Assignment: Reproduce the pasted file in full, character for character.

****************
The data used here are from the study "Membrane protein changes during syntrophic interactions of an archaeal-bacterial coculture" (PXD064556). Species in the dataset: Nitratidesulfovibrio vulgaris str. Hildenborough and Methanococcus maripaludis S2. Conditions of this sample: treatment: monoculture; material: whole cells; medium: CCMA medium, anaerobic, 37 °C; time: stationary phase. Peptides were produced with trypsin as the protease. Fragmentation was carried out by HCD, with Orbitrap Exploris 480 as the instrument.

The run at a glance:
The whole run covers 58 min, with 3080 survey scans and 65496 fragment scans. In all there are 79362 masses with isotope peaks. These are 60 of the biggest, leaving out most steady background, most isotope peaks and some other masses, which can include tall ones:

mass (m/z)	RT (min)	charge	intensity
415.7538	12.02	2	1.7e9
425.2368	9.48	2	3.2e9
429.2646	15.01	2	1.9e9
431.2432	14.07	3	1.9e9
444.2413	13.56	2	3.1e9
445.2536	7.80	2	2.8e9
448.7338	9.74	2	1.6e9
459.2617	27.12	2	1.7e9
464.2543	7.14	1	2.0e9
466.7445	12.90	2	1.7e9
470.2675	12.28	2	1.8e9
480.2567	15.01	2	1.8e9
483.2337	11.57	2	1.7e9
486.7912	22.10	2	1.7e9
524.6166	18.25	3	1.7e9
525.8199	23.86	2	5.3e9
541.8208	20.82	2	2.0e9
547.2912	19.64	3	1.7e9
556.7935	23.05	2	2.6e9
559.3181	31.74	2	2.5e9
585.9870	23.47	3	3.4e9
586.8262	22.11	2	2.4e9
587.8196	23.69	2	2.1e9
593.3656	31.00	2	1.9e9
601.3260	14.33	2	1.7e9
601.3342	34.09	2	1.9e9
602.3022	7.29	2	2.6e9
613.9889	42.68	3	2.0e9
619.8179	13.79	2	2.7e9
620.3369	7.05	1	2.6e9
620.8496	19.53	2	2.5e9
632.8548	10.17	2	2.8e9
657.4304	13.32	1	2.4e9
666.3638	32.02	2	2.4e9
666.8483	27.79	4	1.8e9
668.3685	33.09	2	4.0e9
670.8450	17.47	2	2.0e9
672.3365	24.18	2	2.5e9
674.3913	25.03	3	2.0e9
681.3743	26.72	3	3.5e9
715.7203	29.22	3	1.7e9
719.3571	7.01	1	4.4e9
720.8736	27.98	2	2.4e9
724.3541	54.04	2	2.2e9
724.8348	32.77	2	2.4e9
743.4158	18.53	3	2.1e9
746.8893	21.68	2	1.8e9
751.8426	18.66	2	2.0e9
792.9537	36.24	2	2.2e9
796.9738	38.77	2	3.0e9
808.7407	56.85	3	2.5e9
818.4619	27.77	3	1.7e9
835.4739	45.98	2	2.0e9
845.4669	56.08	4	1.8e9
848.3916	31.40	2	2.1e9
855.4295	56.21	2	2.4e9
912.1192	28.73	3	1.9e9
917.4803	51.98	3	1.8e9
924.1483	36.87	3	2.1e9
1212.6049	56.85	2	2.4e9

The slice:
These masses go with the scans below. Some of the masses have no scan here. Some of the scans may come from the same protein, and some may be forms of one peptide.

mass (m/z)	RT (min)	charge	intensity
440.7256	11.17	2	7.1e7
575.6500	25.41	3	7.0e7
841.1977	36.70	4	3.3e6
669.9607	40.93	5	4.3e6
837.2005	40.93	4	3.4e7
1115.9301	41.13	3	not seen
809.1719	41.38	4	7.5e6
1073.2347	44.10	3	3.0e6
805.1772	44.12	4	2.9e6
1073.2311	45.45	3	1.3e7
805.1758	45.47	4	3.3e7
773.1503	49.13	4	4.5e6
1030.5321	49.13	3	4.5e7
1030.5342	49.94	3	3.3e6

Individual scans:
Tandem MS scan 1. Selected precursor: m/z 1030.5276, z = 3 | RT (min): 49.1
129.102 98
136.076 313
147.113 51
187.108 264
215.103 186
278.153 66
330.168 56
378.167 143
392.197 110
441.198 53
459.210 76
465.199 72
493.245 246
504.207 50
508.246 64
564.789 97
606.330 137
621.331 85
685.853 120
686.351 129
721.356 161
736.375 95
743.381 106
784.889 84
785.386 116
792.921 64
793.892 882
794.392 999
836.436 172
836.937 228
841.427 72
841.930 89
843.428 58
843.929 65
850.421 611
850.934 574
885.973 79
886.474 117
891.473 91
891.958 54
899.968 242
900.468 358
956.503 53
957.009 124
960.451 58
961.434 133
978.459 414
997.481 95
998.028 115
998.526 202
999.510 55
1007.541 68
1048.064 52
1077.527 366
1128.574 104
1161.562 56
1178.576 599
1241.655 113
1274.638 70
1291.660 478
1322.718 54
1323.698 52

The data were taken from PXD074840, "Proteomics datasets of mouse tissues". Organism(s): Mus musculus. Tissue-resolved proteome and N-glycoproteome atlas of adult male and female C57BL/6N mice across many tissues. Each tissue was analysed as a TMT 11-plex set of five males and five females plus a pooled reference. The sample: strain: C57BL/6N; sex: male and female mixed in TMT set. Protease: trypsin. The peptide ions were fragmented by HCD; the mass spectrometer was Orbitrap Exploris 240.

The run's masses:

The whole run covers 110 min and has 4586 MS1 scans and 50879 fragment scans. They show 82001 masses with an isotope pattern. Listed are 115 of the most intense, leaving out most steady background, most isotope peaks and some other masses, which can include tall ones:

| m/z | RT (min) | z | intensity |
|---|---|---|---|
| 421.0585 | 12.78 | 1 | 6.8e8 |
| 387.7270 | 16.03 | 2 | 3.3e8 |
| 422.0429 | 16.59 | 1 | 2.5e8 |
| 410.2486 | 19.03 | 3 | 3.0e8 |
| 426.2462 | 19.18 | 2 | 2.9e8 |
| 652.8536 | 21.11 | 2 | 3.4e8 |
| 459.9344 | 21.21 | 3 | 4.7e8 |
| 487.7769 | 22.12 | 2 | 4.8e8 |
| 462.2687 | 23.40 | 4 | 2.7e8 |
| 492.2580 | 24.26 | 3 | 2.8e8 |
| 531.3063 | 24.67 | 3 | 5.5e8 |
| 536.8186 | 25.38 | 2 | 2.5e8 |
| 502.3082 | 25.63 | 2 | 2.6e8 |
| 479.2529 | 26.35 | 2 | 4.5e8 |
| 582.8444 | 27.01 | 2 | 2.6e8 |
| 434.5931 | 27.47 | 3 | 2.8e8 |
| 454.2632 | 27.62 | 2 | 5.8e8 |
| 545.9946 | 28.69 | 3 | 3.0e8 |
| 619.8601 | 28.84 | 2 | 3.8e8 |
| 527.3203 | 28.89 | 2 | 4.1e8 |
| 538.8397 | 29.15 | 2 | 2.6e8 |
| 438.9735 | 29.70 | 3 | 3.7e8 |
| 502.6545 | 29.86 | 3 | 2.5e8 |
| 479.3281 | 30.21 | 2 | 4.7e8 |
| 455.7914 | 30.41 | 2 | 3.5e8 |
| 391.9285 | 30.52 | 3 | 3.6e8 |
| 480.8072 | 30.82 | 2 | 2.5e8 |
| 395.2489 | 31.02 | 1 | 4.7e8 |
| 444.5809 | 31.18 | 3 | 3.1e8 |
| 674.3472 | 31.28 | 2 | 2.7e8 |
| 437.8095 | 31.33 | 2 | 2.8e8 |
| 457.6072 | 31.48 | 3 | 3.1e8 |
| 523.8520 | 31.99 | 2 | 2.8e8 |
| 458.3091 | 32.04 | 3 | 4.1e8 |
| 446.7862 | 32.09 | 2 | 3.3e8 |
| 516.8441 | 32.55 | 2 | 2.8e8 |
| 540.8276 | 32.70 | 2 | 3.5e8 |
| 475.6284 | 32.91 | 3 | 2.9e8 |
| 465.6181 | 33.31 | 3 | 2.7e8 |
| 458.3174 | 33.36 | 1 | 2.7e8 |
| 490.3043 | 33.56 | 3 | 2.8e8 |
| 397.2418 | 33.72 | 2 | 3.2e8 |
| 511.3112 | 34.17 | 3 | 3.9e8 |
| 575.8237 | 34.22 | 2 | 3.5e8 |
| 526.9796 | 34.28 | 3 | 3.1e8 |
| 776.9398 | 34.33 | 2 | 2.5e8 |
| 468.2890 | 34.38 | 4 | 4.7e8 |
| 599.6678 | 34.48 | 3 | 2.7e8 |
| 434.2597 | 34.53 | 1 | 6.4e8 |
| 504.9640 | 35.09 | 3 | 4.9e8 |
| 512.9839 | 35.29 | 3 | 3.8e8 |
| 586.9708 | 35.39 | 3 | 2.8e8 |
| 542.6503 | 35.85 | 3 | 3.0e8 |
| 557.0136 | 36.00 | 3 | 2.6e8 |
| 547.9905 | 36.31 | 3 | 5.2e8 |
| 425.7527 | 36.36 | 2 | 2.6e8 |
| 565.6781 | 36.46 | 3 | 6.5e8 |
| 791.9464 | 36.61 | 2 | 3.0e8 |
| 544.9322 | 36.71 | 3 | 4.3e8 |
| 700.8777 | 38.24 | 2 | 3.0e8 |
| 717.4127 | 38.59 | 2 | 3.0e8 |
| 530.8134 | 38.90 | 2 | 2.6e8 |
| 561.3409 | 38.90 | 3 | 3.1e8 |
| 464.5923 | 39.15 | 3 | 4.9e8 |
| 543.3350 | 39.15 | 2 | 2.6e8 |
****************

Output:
The data used here are from the study "Membrane protein changes during syntrophic interactions of an archaeal-bacterial coculture" (PXD064556). Species in the dataset: Nitratidesulfovibrio vulgaris str. Hildenborough and Methanococcus maripaludis S2. Conditions of this sample: treatment: monoculture; material: whole cells; medium: CCMA medium, anaerobic, 37 °C; time: stationary phase. Peptides were produced with trypsin as the protease. Fragmentation was carried out by HCD, with Orbitrap Exploris 480 as the instrument.

The run at a glance:
The whole run covers 58 min, with 3080 survey scans and 65496 fragment scans. In all there are 79362 masses with isotope peaks. These are 60 of the biggest, leaving out most steady background, most isotope peaks and some other masses, which can include tall ones:

mass (m/z)	RT (min)	charge	intensity
415.7538	12.02	2	1.7e9
425.2368	9.48	2	3.2e9
429.2646	15.01	2	1.9e9
431.2432	14.07	3	1.9e9
444.2413	13.56	2	3.1e9
445.2536	7.80	2	2.8e9
448.7338	9.74	2	1.6e9
459.2617	27.12	2	1.7e9
464.2543	7.14	1	2.0e9
466.7445	12.90	2	1.7e9
470.2675	12.28	2	1.8e9
480.2567	15.01	2	1.8e9
483.2337	11.57	2	1.7e9
486.7912	22.10	2	1.7e9
524.6166	18.25	3	1.7e9
525.8199	23.86	2	5.3e9
541.8208	20.82	2	2.0e9
547.2912	19.64	3	1.7e9
556.7935	23.05	2	2.6e9
559.3181	31.74	2	2.5e9
585.9870	23.47	3	3.4e9
586.8262	22.11	2	2.4e9
587.8196	23.69	2	2.1e9
593.3656	31.00	2	1.9e9
601.3260	14.33	2	1.7e9
601.3342	34.09	2	1.9e9
602.3022	7.29	2	2.6e9
613.9889	42.68	3	2.0e9
619.8179	13.79	2	2.7e9
620.3369	7.05	1	2.6e9
620.8496	19.53	2	2.5e9
632.8548	10.17	2	2.8e9
657.4304	13.32	1	2.4e9
666.3638	32.02	2	2.4e9
666.8483	27.79	4	1.8e9
668.3685	33.09	2	4.0e9
670.8450	17.47	2	2.0e9
672.3365	24.18	2	2.5e9
674.3913	25.03	3	2.0e9
681.3743	26.72	3	3.5e9
715.7203	29.22	3	1.7e9
719.3571	7.01	1	4.4e9
720.8736	27.98	2	2.4e9
724.3541	54.04	2	2.2e9
724.8348	32.77	2	2.4e9
743.4158	18.53	3	2.1e9
746.8893	21.68	2	1.8e9
751.8426	18.66	2	2.0e9
792.9537	36.24	2	2.2e9
796.9738	38.77	2	3.0e9
808.7407	56.85	3	2.5e9
818.4619	27.77	3	1.7e9
835.4739	45.98	2	2.0e9
845.4669	56.08	4	1.8e9
848.3916	31.40	2	2.1e9
855.4295	56.21	2	2.4e9
912.1192	28.73	3	1.9e9
917.4803	51.98	3	1.8e9
924.1483	36.87	3	2.1e9
1212.6049	56.85	2	2.4e9

The slice:
These masses go with the scans below. Some of the masses have no scan here. Some of the scans may come from the same protein, and some may be forms of one peptide.

mass (m/z)	RT (min)	charge	intensity
440.7256	11.17	2	7.1e7
575.6500	25.41	3	7.0e7
841.1977	36.70	4	3.3e6
669.9607	40.93	5	4.3e6
837.2005	40.93	4	3.4e7
1115.9301	41.13	3	not seen
809.1719	41.38	4	7.5e6
1073.2347	44.10	3	3.0e6
805.1772	44.12	4	2.9e6
1073.2311	45.45	3	1.3e7
805.1758	45.47	4	3.3e7
773.1503	49.13	4	4.5e6
1030.5321	49.13	3	4.5e7
1030.5342	49.94	3	3.3e6

Individual scans:
Tandem MS scan 1. Selected precursor: m/z 1030.5276, z = 3 | RT (min): 49.1
129.102 98
136.076 313
147.113 51
187.108 264
215.103 186
278.153 66
330.168 56
378.167 143
392.197 110
441.198 53
459.210 76
465.199 72
493.245 246
504.207 50
508.246 64
564.789 97
606.330 137
621.331 85
685.853 120
686.351 129
721.356 161
736.375 95
743.381 106
784.889 84
785.386 116
792.921 64
793.892 882
794.392 999
836.436 172
836.937 228
841.427 72
841.930 89
843.428 58
843.929 65
850.421 611
850.934 574
885.973 79
886.474 117
891.473 91
891.958 54
899.968 242
900.468 358
956.503 53
957.009 124
960.451 58
961.434 133
978.459 414
997.481 95
998.028 115
998.526 202
999.510 55
1007.541 68
1048.064 52
1077.527 366
1128.574 104
1161.562 56
1178.576 599
1241.655 113
1274.638 70
1291.660 478
1322.718 54
1323.698 52

The data were taken from PXD074840, "Proteomics datasets of mouse tissues". Organism(s): Mus musculus. Tissue-resolved proteome and N-glycoproteome atlas of adult male and female C57BL/6N mice across many tissues. Each tissue was analysed as a TMT 11-plex set of five males and five females plus a pooled reference. The sample: strain: C57BL/6N; sex: male and female mixed in TMT set. Protease: trypsin. The peptide ions were fragmented by HCD; the mass spectrometer was Orbitrap Exploris 240.

The run's masses:

The whole run covers 110 min and has 4586 MS1 scans and 50879 fragment scans. They show 82001 masses with an isotope pattern. Listed are 115 of the most intense, leaving out most steady background, most isotope peaks and some other masses, which can include tall ones:

| m/z | RT (min) | z | intensity |
|---|---|---|---|
| 421.0585 | 12.78 | 1 | 6.8e8 |
| 387.7270 | 16.03 | 2 | 3.3e8 |
| 422.0429 | 16.59 | 1 | 2.5e8 |
| 410.2486 | 19.03 | 3 | 3.0e8 |
| 426.2462 | 19.18 | 2 | 2.9e8 |
| 652.8536 | 21.11 | 2 | 3.4e8 |
| 459.9344 | 21.21 | 3 | 4.7e8 |
| 487.7769 | 22.12 | 2 | 4.8e8 |
| 462.2687 | 23.40 | 4 | 2.7e8 |
| 492.2580 | 24.26 | 3 | 2.8e8 |
| 531.3063 | 24.67 | 3 | 5.5e8 |
| 536.8186 | 25.38 | 2 | 2.5e8 |
| 502.3082 | 25.63 | 2 | 2.6e8 |
| 479.2529 | 26.35 | 2 | 4.5e8 |
| 582.8444 | 27.01 | 2 | 2.6e8 |
| 434.5931 | 27.47 | 3 | 2.8e8 |
| 454.2632 | 27.62 | 2 | 5.8e8 |
| 545.9946 | 28.69 | 3 | 3.0e8 |
| 619.8601 | 28.84 | 2 | 3.8e8 |
| 527.3203 | 28.89 | 2 | 4.1e8 |
| 538.8397 | 29.15 | 2 | 2.6e8 |
| 438.9735 | 29.70 | 3 | 3.7e8 |
| 502.6545 | 29.86 | 3 | 2.5e8 |
| 479.3281 | 30.21 | 2 | 4.7e8 |
| 455.7914 | 30.41 | 2 | 3.5e8 |
| 391.9285 | 30.52 | 3 | 3.6e8 |
| 480.8072 | 30.82 | 2 | 2.5e8 |
| 395.2489 | 31.02 | 1 | 4.7e8 |
| 444.5809 | 31.18 | 3 | 3.1e8 |
| 674.3472 | 31.28 | 2 | 2.7e8 |
| 437.8095 | 31.33 | 2 | 2.8e8 |
| 457.6072 | 31.48 | 3 | 3.1e8 |
| 523.8520 | 31.99 | 2 | 2.8e8 |
| 458.3091 | 32.04 | 3 | 4.1e8 |
| 446.7862 | 32.09 | 2 | 3.3e8 |
| 516.8441 | 32.55 | 2 | 2.8e8 |
| 540.8276 | 32.70 | 2 | 3.5e8 |
| 475.6284 | 32.91 | 3 | 2.9e8 |
| 465.6181 | 33.31 | 3 | 2.7e8 |
| 458.3174 | 33.36 | 1 | 2.7e8 |
| 490.3043 | 33.56 | 3 | 2.8e8 |
| 397.2418 | 33.72 | 2 | 3.2e8 |
| 511.3112 | 34.17 | 3 | 3.9e8 |
| 575.8237 | 34.22 | 2 | 3.5e8 |
| 526.9796 | 34.28 | 3 | 3.1e8 |
| 776.9398 | 34.33 | 2 | 2.5e8 |
| 468.2890 | 34.38 | 4 | 4.7e8 |
| 599.6678 | 34.48 | 3 | 2.7e8 |
| 434.2597 | 34.53 | 1 | 6.4e8 |
| 504.9640 | 35.09 | 3 | 4.9e8 |
| 512.9839 | 35.29 | 3 | 3.8e8 |
| 586.9708 | 35.39 | 3 | 2.8e8 |
| 542.6503 | 35.85 | 3 | 3.0e8 |
| 557.0136 | 36.00 | 3 | 2.6e8 |
| 547.9905 | 36.31 | 3 | 5.2e8 |
| 425.7527 | 36.36 | 2 | 2.6e8 |
| 565.6781 | 36.46 | 3 | 6.5e8 |
| 791.9464 | 36.61 | 2 | 3.0e8 |
| 544.9322 | 36.71 | 3 | 4.3e8 |
| 700.8777 | 38.24 | 2 | 3.0e8 |
| 717.4127 | 38.59 | 2 | 3.0e8 |
| 530.8134 | 38.90 | 2 | 2.6e8 |
| 561.3409 | 38.90 | 3 | 3.1e8 |
| 464.5923 | 39.15 | 3 | 4.9e8 |
| 543.3350 | 39.15 | 2 | 2.6e8 |